1969 Chevrolet Camaro RS/SS Looks Stunning in Hugger Orange

Introduced in 1967, the Chevrolet Camaro was almost three years late to the pony car party. But that didn't stop it from gaining a strong following. In 1969, the first-gen Camaro moved almost 250,000 units and had reached the pinnacle of its career in terms of looks and performance.
1969 Chevrolet Camaro RS/SS 6 photos
Photo: Classic Car Rescue/YouTube
1969 Chevrolet Camaro RS/SS1969 Chevrolet Camaro RS/SS1969 Chevrolet Camaro RS/SS1969 Chevrolet Camaro RS/SS1969 Chevrolet Camaro RS/SS
The 1969 Camaro carried over the previous year's drivetrain and chassis components but gained all-new sheet metal. The redesign gave the muscle car a notably more aggressive look that included a V-shaped grille and deeply inset headlamps. it was also lower and wider.

While Chevy dropped the 327-cubic-inch (5.4-liter) V8 in late 1968, the Camaro was offered with no fewer than six different mills for 1969. The 396-cubic-inch (6.5-liter) V8 remained at the top of the range, providing up to 375 horsepower in L89 form.

But the SS 396 wasn't the meanest Camaro produced in 1969. This model year also spawned the iconic COPO cars. Used as a loophole around GM's corporate edict that forbade Chevy from installing engines larger than 400 cubic inches (6.6 liters) in midsize and smaller models, it was used to create the COPO 427 and COPO ZL-1.

The former was born with the solid-lifter L72 rated at 425 horsepower following a special order from Yenko Chevrolet. As other dealers found out about the option, the COPO 427 was eventually produced in around 1,000 units.

The ZL-1 also got a 427-cubic-inch (7.0-liter) V8, but it was an all-aluminum unit design for drag racing. Developed by Dick Harrell and ordered through Fred Gibb Chevrolet, the ZL-1 was produced in just 69 examples. The aluminum 427 was underrated at 430 horsepower and 450 pound-feet (610 Nm) of torque.

The 1969 version is by far the most desirable Camaro ever built. And while the COPO models get most of the attention and the high-dollar stickers, non-COPO Camaro are also sought-after and expensive. And this RS/SS in Hugger Orange is proof that you don't need a big-block V8 to own a stunning-looking Camaro.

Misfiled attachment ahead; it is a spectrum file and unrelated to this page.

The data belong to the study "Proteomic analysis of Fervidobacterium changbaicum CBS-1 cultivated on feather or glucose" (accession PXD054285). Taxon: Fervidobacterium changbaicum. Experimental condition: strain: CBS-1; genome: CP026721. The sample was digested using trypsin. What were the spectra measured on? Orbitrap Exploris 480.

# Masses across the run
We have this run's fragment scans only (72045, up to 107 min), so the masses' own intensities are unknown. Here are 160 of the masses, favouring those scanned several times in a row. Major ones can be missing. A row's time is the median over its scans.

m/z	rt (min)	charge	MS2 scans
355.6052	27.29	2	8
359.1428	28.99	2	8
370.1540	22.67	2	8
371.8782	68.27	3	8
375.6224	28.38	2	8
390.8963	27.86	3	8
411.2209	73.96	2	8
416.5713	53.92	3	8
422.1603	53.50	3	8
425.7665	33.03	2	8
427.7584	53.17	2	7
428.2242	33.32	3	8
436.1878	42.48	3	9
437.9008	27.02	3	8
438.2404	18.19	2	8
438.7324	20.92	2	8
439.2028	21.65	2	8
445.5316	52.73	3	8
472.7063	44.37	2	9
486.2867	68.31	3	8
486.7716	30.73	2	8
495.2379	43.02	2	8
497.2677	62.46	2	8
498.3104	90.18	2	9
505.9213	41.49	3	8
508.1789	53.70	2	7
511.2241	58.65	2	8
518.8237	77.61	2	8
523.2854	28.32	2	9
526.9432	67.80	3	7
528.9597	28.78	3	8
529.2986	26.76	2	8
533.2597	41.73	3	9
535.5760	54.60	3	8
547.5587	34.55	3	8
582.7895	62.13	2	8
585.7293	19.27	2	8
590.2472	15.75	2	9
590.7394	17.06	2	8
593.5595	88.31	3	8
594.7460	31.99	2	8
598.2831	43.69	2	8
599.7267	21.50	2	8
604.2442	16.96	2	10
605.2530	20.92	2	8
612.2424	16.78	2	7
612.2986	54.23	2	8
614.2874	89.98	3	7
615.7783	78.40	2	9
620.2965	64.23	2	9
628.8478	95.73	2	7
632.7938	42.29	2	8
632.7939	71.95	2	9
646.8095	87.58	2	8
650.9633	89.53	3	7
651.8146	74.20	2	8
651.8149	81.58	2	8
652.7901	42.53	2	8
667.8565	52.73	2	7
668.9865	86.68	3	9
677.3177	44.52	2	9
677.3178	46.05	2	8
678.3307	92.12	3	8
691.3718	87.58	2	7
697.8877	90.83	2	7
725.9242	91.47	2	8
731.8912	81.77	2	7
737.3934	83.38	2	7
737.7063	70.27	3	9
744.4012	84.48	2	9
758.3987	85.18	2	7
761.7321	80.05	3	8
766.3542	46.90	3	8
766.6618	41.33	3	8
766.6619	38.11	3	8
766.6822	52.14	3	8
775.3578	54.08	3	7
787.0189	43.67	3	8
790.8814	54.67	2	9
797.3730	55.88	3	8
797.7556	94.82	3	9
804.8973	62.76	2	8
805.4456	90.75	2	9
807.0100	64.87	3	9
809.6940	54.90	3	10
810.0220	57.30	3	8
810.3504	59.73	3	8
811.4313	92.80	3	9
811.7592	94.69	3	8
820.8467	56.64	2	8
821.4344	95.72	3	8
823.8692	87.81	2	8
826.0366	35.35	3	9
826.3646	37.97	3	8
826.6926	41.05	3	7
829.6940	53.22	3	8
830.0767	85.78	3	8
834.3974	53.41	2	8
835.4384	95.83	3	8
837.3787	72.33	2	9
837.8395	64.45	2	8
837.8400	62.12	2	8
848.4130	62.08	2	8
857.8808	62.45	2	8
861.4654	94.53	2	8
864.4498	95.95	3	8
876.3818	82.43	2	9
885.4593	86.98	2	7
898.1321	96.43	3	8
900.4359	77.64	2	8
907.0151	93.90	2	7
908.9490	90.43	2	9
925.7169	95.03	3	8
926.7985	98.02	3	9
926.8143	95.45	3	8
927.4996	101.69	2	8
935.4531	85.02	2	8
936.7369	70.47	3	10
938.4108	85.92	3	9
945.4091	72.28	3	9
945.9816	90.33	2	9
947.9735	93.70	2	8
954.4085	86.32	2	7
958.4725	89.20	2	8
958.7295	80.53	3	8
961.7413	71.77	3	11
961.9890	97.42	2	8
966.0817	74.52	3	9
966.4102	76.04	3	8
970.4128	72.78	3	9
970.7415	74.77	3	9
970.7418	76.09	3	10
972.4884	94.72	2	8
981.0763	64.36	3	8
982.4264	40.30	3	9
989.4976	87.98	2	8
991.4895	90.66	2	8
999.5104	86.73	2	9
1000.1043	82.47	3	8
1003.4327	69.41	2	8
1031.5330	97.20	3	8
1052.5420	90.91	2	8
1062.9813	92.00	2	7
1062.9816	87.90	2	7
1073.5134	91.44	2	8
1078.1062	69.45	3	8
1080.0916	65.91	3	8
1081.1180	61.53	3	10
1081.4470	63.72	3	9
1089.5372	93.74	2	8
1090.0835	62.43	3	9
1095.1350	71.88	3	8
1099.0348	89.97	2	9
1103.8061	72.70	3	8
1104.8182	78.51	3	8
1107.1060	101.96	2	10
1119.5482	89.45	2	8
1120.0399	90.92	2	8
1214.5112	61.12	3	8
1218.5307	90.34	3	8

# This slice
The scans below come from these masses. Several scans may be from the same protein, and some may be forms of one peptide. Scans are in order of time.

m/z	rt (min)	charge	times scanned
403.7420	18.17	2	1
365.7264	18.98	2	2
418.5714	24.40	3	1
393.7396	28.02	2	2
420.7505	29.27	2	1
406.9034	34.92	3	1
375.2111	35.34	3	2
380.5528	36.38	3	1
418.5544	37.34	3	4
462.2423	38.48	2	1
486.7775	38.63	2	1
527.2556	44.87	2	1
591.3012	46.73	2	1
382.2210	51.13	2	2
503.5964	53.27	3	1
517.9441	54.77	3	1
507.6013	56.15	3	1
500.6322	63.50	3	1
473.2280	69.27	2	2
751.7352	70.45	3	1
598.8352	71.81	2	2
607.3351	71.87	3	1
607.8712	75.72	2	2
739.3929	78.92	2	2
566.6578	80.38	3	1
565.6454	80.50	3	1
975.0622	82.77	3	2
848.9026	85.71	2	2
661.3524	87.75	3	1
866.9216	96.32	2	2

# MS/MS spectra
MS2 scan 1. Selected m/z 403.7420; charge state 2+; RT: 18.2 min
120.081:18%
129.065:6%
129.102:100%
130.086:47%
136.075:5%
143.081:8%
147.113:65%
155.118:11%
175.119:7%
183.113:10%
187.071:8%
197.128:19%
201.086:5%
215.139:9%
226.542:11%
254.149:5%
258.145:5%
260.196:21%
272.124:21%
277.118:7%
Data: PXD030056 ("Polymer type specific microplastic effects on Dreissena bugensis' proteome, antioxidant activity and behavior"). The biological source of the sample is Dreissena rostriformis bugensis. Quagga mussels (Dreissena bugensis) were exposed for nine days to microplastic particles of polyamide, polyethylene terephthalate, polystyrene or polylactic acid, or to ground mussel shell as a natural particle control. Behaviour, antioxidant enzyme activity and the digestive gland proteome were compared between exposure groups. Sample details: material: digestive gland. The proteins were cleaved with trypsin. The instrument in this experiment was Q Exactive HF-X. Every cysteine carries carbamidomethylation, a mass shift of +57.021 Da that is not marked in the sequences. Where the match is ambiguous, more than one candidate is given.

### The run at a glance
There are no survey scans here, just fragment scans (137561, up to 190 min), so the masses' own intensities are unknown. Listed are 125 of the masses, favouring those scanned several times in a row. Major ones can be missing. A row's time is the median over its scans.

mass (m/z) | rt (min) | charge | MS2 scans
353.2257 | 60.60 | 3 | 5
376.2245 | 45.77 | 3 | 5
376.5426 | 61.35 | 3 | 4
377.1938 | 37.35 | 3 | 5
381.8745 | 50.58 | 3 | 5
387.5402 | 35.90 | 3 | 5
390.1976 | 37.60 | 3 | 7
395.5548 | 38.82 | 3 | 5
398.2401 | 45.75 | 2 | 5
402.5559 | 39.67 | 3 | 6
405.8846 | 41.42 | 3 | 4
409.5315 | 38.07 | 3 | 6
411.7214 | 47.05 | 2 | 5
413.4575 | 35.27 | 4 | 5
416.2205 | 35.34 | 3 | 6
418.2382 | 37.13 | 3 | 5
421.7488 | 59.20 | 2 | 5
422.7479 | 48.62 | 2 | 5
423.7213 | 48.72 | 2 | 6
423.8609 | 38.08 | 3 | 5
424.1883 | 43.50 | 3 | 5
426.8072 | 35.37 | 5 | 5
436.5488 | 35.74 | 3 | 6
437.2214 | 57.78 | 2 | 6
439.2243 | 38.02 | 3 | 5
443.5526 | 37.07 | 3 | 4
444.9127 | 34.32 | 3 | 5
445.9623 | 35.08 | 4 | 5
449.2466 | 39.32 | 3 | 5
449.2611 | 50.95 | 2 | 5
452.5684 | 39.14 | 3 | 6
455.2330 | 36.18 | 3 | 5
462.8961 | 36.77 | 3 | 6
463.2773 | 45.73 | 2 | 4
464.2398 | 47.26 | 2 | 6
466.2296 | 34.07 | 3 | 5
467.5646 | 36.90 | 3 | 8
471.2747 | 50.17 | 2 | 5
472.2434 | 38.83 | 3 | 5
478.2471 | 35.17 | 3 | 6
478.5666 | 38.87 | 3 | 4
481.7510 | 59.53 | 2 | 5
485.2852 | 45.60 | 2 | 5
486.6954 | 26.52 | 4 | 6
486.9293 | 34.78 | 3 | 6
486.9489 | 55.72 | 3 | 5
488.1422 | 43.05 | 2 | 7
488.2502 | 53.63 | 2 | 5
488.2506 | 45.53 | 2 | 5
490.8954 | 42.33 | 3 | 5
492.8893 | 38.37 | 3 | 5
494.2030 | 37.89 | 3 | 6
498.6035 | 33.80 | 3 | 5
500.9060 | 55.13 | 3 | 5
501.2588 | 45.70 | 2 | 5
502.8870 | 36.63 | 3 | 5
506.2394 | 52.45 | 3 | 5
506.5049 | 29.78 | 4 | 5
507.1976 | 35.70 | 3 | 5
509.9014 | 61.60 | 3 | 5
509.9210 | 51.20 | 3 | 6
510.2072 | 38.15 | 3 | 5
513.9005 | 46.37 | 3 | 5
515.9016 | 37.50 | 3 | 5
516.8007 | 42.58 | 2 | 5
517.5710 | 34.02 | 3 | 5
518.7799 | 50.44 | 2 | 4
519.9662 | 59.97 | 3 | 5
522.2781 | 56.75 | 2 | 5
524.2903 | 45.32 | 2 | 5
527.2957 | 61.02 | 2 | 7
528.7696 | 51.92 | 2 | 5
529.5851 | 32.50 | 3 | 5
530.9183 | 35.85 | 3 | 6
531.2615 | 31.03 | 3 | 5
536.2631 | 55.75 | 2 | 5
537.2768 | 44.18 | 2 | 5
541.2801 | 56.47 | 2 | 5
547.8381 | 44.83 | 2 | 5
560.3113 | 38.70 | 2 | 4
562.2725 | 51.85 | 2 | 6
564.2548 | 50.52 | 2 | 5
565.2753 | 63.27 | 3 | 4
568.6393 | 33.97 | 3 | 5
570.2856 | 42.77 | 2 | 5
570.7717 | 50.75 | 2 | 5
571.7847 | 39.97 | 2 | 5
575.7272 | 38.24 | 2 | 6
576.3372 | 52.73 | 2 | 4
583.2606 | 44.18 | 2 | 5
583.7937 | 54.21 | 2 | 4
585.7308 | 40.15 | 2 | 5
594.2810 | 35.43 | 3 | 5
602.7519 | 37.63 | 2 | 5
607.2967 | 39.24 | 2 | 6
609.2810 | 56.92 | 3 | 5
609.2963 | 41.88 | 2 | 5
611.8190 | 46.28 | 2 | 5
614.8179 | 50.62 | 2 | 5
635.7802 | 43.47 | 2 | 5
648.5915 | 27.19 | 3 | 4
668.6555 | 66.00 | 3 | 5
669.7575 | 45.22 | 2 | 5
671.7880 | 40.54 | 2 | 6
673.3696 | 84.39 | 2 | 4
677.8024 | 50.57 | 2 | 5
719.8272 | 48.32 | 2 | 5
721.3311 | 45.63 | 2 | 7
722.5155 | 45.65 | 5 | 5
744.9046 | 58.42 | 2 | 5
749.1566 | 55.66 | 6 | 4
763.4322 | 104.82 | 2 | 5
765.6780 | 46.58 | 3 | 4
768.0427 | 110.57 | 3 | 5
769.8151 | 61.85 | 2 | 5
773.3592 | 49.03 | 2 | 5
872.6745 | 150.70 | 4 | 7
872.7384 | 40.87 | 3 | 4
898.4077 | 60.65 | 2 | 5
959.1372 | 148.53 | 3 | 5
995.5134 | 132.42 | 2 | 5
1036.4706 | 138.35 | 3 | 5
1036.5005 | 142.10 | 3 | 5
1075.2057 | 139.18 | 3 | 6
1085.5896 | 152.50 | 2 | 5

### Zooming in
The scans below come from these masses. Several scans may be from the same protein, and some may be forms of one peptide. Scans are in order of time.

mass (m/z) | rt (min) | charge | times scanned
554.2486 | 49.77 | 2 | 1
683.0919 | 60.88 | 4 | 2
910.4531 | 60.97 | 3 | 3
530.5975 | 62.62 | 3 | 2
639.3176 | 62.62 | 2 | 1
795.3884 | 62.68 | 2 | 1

This pristine convertible comes with a 350-cubic-inch (5.7-liter) V8 under the hood. First introduced in late 1968, this mill was available in three different versions. The L48 was the most potent, generating 300 horsepower.

On top of the potent mill, this Camaro also sports one of the most desirable liveries from the era, with white stripes keeping things interesting over the orange front fenders and doors. And the white top helps too by providing a striking contrast, especially when the car is parked in the sun. And of course, the RS package gives the car a more aggressive look due to the concealed headlamps.

The 1969 Camaro RS is far from rare because Chevrolet built about 37,000 of them. But this one has to be one of the finest examples out there. Check it out in the video below.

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About the author: Ciprian Florea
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Ask Ciprian about cars and he'll reveal an obsession with classics and an annoyance with modern design cues. Read his articles and you'll understand why his ideal SUV is the 1969 Chevrolet K5 Blazer.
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